wasn't understood at the time was the criteria resulted in an insulation material
with superior fire resistance properties compared to fiberglass and foam insulation.
These fire resistance properties are contained in 16 CFR Part 1209 (1) of the Federal
Registry and must be complied with.
Full-Scale Fire Demonstrations
In 1978 the so-called "Big Burn" demonstration set fire to three structures; one
insulated with fiberglass, one with cellulose insulation, and one with no insulation.
The ceiling of the fiberglass insulated structure collapsed after 21 minutes while the
ceiling of the cellulose insulated structure collapsed after 70 minutes. In June 1998
GreenStone Industries at the Maryland Fire Training Academy observed similar results
in a demonstration burn.
According to Building Construction for Fire Suppression Forces, a publication of the
National Fire Services Training Academy: "It is critical to recall that noncombustible
does not mean 'safe'. And it certainly does not mean 'fireproof. The concept of
fire-resistance goes beyond that of noncombustibility. It refers to the capacity
of a material or construction to withstand fire or give protection from it, characterized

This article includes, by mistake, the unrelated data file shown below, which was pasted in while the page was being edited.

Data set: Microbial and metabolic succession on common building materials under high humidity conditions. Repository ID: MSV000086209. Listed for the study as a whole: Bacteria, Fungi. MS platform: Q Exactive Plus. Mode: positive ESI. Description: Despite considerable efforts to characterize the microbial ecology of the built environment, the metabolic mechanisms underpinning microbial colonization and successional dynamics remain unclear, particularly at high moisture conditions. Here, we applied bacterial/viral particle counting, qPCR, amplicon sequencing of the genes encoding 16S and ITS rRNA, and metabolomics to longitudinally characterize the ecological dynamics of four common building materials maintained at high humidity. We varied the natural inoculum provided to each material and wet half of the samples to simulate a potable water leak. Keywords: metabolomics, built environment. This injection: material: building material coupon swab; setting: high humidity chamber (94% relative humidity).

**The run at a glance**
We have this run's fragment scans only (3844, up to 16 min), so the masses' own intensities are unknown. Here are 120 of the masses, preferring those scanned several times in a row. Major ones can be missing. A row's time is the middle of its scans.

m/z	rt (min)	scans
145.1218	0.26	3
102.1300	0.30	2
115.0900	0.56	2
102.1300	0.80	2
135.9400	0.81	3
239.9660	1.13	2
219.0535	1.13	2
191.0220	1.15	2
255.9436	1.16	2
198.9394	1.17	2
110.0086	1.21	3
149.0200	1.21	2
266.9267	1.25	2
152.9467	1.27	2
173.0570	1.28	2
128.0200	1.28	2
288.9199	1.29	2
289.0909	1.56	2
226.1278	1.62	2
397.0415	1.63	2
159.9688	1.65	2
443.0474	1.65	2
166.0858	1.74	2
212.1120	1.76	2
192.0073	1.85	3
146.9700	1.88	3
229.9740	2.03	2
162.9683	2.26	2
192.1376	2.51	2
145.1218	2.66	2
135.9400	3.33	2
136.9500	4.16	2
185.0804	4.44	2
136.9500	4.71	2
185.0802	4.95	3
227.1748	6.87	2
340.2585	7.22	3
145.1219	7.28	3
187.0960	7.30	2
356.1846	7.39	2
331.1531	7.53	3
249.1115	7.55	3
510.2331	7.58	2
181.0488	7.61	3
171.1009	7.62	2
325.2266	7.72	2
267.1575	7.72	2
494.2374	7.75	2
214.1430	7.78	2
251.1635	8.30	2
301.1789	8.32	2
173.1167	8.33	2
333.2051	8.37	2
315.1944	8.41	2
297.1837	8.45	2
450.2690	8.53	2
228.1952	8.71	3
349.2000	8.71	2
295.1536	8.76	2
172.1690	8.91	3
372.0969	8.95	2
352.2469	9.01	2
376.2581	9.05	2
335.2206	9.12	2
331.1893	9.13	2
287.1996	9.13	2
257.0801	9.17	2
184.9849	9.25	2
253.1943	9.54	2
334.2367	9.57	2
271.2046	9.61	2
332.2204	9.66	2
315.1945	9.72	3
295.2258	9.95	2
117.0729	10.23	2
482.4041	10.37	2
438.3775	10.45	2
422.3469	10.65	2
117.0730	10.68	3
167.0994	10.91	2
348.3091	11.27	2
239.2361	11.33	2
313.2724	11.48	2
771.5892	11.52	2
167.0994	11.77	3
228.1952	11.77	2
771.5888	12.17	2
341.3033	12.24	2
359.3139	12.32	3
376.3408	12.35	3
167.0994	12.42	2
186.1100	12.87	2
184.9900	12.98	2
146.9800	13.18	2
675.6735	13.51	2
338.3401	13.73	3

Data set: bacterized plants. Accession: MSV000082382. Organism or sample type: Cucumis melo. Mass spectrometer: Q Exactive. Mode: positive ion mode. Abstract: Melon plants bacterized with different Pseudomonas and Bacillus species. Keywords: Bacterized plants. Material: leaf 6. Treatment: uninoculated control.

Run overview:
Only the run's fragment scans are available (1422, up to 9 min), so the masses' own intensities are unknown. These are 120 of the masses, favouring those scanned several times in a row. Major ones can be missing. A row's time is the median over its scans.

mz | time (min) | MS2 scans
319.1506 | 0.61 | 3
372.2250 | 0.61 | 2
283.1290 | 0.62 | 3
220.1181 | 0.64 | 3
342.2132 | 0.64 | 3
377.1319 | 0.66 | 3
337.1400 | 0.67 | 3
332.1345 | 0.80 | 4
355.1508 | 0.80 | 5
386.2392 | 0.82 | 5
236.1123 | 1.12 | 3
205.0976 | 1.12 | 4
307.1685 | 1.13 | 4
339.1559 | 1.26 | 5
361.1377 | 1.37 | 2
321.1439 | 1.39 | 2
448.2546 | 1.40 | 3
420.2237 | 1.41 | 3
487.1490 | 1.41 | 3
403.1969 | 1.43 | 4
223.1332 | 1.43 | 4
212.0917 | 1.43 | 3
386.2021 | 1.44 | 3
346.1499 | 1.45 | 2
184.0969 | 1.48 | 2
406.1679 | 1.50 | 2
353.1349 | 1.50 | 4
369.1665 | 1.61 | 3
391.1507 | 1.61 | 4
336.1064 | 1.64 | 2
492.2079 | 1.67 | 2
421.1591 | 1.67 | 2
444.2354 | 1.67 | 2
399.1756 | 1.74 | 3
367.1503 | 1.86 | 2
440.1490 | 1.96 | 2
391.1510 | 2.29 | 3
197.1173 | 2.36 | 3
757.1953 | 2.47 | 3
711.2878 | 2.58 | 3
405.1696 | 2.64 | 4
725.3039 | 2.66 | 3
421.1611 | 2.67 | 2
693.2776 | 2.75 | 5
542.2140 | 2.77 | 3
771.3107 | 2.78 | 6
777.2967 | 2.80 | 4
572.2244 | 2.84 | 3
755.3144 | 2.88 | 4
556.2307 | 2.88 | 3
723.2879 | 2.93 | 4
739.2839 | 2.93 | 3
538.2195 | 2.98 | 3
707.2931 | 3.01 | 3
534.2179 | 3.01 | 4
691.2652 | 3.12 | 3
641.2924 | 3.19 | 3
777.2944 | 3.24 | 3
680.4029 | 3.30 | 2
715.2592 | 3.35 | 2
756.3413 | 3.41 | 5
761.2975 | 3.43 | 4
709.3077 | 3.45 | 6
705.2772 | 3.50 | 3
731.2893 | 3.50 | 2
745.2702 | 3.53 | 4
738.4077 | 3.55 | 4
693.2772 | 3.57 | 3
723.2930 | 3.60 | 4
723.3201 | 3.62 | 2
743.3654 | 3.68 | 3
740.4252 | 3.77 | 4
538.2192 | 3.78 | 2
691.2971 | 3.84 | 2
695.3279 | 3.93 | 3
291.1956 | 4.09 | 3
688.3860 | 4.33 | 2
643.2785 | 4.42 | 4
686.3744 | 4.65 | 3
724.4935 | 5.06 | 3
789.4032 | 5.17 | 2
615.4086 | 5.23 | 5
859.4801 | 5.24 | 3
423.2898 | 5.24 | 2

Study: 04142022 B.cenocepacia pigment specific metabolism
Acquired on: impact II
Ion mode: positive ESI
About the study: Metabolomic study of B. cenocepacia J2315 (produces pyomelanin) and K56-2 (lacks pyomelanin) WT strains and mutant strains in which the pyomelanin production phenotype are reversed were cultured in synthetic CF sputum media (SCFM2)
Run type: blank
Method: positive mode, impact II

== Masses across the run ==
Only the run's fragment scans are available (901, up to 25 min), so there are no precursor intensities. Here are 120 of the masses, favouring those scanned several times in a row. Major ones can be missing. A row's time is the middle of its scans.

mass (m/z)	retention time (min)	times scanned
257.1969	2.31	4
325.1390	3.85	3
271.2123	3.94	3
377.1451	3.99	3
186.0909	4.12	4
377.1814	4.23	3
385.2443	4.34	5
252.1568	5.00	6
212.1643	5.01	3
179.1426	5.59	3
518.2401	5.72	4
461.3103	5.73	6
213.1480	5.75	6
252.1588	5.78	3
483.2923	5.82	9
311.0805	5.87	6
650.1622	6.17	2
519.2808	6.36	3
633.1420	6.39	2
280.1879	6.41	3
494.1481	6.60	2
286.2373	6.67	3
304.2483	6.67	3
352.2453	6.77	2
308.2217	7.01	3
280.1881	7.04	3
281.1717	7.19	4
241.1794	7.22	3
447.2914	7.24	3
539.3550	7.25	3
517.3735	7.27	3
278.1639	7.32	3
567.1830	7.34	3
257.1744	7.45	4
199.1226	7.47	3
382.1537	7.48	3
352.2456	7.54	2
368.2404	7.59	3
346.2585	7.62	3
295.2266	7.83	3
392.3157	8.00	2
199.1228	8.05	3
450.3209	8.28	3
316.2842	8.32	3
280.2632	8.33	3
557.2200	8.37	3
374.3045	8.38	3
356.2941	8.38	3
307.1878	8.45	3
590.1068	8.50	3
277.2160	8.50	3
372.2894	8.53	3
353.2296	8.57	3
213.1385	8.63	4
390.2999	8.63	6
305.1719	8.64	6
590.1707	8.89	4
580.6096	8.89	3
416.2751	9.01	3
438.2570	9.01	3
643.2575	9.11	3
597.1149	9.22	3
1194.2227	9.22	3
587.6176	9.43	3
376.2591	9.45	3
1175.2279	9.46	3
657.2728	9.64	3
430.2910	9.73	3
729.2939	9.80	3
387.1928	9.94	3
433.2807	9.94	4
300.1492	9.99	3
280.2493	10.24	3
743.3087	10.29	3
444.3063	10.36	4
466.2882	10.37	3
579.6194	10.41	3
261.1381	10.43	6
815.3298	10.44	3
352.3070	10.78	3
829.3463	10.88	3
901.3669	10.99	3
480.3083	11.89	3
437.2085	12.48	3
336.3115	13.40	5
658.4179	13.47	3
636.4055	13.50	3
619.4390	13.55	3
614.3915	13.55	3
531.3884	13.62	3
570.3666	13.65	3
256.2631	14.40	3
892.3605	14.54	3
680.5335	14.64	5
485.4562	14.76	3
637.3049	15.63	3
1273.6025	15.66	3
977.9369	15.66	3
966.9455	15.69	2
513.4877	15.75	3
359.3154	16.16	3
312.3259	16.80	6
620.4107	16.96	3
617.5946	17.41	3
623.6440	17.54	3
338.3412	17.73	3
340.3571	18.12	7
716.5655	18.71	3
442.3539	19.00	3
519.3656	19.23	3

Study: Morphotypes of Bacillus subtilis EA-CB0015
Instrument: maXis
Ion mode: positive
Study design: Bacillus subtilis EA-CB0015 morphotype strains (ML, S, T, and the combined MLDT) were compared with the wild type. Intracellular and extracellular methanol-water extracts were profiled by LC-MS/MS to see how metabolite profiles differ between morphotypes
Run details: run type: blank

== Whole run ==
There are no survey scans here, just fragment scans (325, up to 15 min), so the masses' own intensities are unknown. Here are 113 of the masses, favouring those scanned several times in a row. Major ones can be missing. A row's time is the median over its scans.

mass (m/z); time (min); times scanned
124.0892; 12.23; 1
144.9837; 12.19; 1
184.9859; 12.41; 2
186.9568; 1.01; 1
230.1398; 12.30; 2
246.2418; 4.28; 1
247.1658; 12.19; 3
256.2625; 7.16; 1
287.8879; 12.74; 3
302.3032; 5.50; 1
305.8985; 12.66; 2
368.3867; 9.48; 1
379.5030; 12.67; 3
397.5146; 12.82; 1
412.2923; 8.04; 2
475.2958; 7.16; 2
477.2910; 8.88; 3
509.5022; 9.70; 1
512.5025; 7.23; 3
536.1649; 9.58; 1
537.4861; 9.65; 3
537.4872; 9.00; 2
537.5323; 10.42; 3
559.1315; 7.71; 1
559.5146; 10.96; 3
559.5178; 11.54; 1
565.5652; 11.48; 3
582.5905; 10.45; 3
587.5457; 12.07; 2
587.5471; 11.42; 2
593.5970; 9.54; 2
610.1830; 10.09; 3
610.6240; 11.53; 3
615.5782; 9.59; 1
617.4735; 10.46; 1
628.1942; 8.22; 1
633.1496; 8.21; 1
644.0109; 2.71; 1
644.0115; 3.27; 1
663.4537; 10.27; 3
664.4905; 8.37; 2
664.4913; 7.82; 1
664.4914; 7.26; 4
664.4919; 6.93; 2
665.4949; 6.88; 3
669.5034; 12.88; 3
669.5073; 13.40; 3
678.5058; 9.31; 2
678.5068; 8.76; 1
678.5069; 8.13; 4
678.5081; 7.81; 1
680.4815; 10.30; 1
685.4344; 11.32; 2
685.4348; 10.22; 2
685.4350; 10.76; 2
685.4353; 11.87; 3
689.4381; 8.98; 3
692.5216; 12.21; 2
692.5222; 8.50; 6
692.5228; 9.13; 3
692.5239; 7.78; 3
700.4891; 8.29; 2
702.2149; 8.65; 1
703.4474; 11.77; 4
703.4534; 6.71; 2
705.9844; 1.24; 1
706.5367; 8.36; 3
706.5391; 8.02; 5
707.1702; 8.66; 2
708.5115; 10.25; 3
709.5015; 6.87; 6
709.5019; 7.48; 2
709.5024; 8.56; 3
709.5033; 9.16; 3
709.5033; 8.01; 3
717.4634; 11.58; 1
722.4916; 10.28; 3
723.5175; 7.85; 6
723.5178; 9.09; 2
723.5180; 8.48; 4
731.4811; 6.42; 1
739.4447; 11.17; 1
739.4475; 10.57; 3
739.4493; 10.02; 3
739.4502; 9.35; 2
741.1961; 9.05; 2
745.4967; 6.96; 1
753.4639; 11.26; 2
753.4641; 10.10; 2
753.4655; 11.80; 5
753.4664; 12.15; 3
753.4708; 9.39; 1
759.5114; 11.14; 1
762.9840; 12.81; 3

by its ability to confine a fire."
The fire retardants used in cellulose insulation result in the mass charring and remaining
in place longer than fiberglass or foam. This delays the time period in which flames will
reach the structural members or move through wall or floor cavities. This provides
increased protection and an increased opportunity to escape the structure.
Looking at the role you should want building materials and construction to play in giving
your family members a better opportunity to reach safety in the event of a fire, the above
references create a very convincing argument for using cellulose insulation.
Cellulose....it's naturally better insulation
The following pages contain all Cellulose Insulation fire related material.
R-TEK Insulation is your insulation contractor of choice.
If you have any questions regarding commercial or home insulation please do not hesitate
to call us at: (330) 753-8394. We will be more than happy to assist you.